Snapchat’s Dress Up feature turns your phone into an AR mall

It’s becoming a fundamental law of the Internet: where people socialize, they should also shop. Instagram, TikTok, YouTube, Facebook, Twitter, Pinterest and just about every other social media and messaging app on the planet have spent the last few years trying to turn every pixel of their chats and images into a one-click shopping opportunity.

Snap’s plans on this front are more ambitious than most. It’s trying to take advantage of the whole shopping experience: you see a shirt you like on a stranger, find out what it is and where to buy it, try it on, buy it, wear it, return it because everything looks better on Ryan Reynolds than on Ryan Reynolds. you, rinse and repeat, and funnel it through Snap’s AR camera. Through Camera Kit, most of that technology can also work within brand websites and retailer apps. And always, always, there is a buy button.

That’s a long way to go, but Snap is moving fast. The company announced Thursday at its annual Creators Summit that it is expanding its augmented reality try-on features that let users use its cameras to virtually try on glasses and clothing, and is also creating an in-app hub called Dress Up that it hopes could be something like the future of the mall.

Dress Up isn’t meant to feel like a catalog of things to buy, although it certainly is. Snap hopes it can be a little more fun and experiential than your average Amazon page. “It’s not just a product feed shopping tab,” Carolina Navas, Snap’s director of augmented reality strategy and product marketing, said in an interview. “Now, there’s a really core utilitarian use case that we’re also focused on,” because obviously buying stuff is how everyone gets paid, “but there’s also a big area of ​​fashion that has to do with self-expression and asking friends for advice and having fun with friends.”

Dress Up is Snapchat’s new hub for all your shopping needs.
Image: Snapchat

When you open the Dress Up hub and choose an item, you’ll be able to try it on through Snap’s AR glasses, but also take a picture of how it looks on you and share it with friends for feedback. Dress Up will also have content from creators as well as tips and ideas from brands, all changing based on what you like, how you use the platform, and even where you are. And everything everywhere can be purchased with just a tap or two.

Buying AR as a concept might seem a bit cheesy: how many times do you really need to AR a sofa in your living room to see if it fits? – but Snap says it’s starting to catch on. More than 250 million users have used AR shopping glasses a total of more than 5 billion times, and Snap says its data shows that those glasses convert a much higher percentage of potential buyers than a regular ad. And Navas said the appeal goes back to the idea that buying is more than just buying. “Many people think that the shopping funnel ends at the purchase,” he said, “but that’s the beginning of the customer experience for a brand or retailer selling a product.” He pointed to a company, Too Faced Cosmetics, that allows users to scan their new eyeshadow palette with the Snapchat camera to get a tutorial on how to use it.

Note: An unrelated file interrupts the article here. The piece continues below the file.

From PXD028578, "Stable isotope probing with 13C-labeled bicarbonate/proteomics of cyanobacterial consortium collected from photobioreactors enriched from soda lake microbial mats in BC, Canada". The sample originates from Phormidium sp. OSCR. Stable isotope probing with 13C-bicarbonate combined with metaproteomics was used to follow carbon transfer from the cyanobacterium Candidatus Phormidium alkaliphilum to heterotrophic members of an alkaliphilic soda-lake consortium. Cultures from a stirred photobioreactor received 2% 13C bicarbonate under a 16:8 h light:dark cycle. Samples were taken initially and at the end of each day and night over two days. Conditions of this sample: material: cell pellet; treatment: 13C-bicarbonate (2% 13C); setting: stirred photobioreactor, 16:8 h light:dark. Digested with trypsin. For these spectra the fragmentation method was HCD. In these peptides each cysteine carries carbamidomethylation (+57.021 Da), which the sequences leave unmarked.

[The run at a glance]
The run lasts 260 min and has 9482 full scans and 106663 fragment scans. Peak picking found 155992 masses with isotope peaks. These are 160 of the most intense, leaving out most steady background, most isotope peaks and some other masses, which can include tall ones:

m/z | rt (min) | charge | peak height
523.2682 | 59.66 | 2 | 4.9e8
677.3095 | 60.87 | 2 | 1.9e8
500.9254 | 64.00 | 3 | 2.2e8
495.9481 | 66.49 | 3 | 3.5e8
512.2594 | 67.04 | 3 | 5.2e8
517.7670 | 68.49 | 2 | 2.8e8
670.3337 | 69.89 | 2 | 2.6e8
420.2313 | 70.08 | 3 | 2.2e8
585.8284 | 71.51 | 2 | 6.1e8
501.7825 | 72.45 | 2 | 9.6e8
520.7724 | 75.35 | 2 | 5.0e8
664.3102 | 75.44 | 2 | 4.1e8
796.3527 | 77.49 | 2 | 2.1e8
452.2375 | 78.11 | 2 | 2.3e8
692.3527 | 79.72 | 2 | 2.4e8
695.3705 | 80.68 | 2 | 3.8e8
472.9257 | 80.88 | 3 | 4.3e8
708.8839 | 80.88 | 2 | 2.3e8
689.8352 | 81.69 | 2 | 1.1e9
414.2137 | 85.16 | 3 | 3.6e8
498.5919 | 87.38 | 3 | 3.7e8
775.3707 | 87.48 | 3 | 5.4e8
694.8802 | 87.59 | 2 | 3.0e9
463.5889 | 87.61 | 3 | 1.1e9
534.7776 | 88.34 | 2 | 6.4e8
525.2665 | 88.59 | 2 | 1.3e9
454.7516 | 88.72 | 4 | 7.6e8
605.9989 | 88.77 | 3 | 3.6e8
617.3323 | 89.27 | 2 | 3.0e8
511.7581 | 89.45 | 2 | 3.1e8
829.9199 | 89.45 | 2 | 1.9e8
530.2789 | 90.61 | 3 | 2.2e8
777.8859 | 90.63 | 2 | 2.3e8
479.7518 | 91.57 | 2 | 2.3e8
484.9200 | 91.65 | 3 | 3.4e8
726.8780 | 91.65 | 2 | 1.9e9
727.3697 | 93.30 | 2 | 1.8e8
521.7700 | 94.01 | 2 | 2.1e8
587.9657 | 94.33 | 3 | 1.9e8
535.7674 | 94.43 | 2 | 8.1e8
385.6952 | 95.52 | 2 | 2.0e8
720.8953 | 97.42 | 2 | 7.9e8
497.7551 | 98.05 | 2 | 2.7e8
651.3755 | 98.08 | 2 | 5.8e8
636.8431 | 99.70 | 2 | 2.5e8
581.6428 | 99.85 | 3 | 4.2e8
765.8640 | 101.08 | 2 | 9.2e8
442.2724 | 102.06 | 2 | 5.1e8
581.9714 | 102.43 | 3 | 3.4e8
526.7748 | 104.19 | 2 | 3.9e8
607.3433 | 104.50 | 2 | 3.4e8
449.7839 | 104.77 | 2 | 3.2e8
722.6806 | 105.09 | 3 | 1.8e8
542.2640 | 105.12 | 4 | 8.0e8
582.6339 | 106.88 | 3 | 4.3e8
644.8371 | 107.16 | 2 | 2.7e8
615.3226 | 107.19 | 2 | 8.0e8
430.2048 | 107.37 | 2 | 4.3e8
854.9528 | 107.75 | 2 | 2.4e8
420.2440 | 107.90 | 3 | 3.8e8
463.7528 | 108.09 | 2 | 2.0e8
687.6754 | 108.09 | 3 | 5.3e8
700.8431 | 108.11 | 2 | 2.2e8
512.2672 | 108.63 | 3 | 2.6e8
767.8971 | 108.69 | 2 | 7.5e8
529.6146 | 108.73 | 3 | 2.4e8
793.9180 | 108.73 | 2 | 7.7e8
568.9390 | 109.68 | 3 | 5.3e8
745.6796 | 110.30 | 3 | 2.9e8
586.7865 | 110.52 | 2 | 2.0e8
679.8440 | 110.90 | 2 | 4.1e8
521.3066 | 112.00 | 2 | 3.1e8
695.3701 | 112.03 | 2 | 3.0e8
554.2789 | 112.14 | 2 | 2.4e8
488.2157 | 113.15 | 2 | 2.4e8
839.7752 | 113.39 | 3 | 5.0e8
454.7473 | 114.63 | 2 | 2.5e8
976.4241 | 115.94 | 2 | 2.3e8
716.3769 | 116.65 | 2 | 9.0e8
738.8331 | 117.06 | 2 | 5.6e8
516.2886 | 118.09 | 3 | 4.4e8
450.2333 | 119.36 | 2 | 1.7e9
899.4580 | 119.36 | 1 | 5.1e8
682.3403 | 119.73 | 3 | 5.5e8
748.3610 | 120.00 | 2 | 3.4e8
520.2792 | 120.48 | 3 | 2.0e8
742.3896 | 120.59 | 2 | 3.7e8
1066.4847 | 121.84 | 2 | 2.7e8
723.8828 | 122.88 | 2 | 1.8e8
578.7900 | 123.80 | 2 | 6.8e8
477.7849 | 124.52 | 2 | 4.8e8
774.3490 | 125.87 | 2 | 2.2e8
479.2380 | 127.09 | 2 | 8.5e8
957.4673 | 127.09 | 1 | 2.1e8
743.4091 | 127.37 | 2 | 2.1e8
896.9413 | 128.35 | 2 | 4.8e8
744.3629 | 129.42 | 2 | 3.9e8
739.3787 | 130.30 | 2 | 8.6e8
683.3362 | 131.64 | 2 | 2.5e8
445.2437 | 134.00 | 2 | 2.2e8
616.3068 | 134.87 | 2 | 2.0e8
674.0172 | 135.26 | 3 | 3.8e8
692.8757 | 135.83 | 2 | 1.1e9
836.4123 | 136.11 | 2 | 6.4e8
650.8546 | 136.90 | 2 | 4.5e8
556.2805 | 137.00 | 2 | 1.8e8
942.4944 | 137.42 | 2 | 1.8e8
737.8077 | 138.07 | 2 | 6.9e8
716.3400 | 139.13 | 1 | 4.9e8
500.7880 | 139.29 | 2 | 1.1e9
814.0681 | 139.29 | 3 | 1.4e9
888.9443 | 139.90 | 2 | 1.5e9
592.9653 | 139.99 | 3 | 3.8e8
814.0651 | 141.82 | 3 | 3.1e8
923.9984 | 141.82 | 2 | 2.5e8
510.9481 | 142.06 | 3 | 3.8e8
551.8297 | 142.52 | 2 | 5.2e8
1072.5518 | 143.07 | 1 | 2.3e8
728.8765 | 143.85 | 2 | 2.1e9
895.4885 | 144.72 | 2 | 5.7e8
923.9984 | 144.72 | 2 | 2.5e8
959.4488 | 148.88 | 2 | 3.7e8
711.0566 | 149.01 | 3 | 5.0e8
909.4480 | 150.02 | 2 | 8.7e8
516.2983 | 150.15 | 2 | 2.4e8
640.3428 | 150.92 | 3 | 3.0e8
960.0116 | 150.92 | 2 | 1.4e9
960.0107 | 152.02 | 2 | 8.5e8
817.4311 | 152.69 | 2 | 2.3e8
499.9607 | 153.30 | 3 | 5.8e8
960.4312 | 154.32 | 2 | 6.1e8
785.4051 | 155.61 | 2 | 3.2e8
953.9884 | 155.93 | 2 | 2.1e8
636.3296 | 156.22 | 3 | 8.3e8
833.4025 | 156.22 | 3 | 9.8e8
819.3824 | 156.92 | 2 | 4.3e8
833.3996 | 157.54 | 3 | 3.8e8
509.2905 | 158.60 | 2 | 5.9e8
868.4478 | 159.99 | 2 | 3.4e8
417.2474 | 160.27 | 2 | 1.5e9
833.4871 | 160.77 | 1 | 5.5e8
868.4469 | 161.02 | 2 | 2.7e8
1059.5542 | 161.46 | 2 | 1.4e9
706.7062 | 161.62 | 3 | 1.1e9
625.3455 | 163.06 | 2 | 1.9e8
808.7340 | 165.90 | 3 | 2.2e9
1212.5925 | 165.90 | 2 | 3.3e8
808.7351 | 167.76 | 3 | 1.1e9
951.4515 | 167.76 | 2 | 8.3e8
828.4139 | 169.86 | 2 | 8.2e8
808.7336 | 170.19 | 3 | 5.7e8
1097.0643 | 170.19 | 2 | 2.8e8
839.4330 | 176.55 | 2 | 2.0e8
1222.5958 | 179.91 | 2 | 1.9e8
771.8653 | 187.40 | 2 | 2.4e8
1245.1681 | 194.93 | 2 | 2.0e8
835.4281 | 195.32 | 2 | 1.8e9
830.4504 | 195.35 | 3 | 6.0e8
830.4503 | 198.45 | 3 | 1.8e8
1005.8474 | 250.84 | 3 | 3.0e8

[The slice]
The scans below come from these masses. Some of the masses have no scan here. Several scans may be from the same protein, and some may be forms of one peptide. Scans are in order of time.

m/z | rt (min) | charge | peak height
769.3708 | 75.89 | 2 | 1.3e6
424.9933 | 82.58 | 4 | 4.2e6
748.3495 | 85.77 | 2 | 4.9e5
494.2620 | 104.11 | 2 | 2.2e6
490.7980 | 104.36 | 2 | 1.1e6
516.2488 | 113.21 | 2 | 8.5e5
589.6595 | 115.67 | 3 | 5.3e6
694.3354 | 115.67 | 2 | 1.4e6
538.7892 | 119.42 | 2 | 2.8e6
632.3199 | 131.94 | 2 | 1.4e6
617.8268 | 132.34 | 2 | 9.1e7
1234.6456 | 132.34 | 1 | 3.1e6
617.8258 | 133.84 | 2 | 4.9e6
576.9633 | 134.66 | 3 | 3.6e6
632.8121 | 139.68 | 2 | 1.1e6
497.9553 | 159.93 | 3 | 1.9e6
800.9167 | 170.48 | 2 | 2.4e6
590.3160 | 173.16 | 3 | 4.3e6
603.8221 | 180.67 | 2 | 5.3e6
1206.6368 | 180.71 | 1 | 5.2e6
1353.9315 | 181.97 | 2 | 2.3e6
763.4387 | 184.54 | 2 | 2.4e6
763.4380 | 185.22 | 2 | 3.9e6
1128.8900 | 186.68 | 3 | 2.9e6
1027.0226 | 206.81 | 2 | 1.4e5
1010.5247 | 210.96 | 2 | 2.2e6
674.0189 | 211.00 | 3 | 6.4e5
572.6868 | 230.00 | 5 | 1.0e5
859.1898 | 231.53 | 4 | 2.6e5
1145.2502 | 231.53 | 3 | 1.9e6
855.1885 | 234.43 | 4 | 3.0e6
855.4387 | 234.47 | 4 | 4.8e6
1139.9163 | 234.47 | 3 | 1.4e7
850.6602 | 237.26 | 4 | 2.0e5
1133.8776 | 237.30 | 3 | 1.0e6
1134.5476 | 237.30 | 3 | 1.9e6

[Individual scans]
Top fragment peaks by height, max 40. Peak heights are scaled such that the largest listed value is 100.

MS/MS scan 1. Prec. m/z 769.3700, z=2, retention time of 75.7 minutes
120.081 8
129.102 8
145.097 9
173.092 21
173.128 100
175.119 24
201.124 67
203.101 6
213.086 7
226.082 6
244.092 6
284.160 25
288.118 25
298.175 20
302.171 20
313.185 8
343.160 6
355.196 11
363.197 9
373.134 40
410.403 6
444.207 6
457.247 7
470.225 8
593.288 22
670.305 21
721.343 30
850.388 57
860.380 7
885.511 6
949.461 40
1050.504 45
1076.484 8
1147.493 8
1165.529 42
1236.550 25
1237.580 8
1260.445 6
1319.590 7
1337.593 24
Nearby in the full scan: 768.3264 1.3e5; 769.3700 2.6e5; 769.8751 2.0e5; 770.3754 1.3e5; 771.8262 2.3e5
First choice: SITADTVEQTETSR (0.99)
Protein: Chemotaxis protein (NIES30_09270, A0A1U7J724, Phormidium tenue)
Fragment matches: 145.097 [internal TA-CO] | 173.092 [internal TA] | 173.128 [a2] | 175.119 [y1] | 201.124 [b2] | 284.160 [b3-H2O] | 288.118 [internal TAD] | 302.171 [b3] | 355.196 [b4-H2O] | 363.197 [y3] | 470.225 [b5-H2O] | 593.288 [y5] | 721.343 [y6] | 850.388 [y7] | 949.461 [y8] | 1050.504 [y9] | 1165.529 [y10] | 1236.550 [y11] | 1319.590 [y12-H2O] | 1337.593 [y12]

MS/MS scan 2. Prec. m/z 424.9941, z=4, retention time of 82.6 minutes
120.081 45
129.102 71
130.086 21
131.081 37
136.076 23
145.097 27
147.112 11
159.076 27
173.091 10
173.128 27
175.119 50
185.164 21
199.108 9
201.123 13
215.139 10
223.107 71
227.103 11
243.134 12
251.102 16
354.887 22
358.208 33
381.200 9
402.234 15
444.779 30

The big challenge for Snap will be growing its catalog to bring all the things people can buy into those AR experiences. Until now, that’s required a lot of specialized work to create 3D digital versions of everything you do, but Snap is trying to make it easier. It announced a new technology called Snap AR Image Processing, which is exactly what it sounds like: it uses machine learning to take regular photos of products and turn them into 3D models. The technology comes from Forma, a virtual testing company that Snap quietly acquired to improve its testing experiences. All users need to do is take a full body selfie and they can try just about anything.


Snap can now turn any product image into a 3D model.
Image: Plugin

Snap has been working on the technology for about 18 months, Navas said, and has been testing it with a few brands before rolling it out to more companies this year. “The actual process to build an AR lens has gone from an 8-12 week experience to minutes.” The technology is new but impressive, he said, and, when combined with user-entered information about height and weight, and whether that shirt that fits in AR actually fits in real life, it can improve quickly.

Snap, like any other platform trying to embrace in-app purchases, has to be careful not to let the shopping experience trump everything else. Snapchat users may like to shop for the looks of their favorite friends and celebrities, but they’ll like that every photo they send is hidden behind a hundred buttons that will tell them where to buy their eyeshadow, necklace, and the plant behind them. Navas said that’s part of the reason Snap made Dress Up its own tab, instead of needlessly integrating the feature elsewhere.

But she’s also pretty sure that people like to shop. A lot. “We meet people whose mindset is not just, ‘I’m going to this tab to buy a pair of Prada sunglasses.’ It’s, ‘I come here to explore, have fun and discover products along the way.’”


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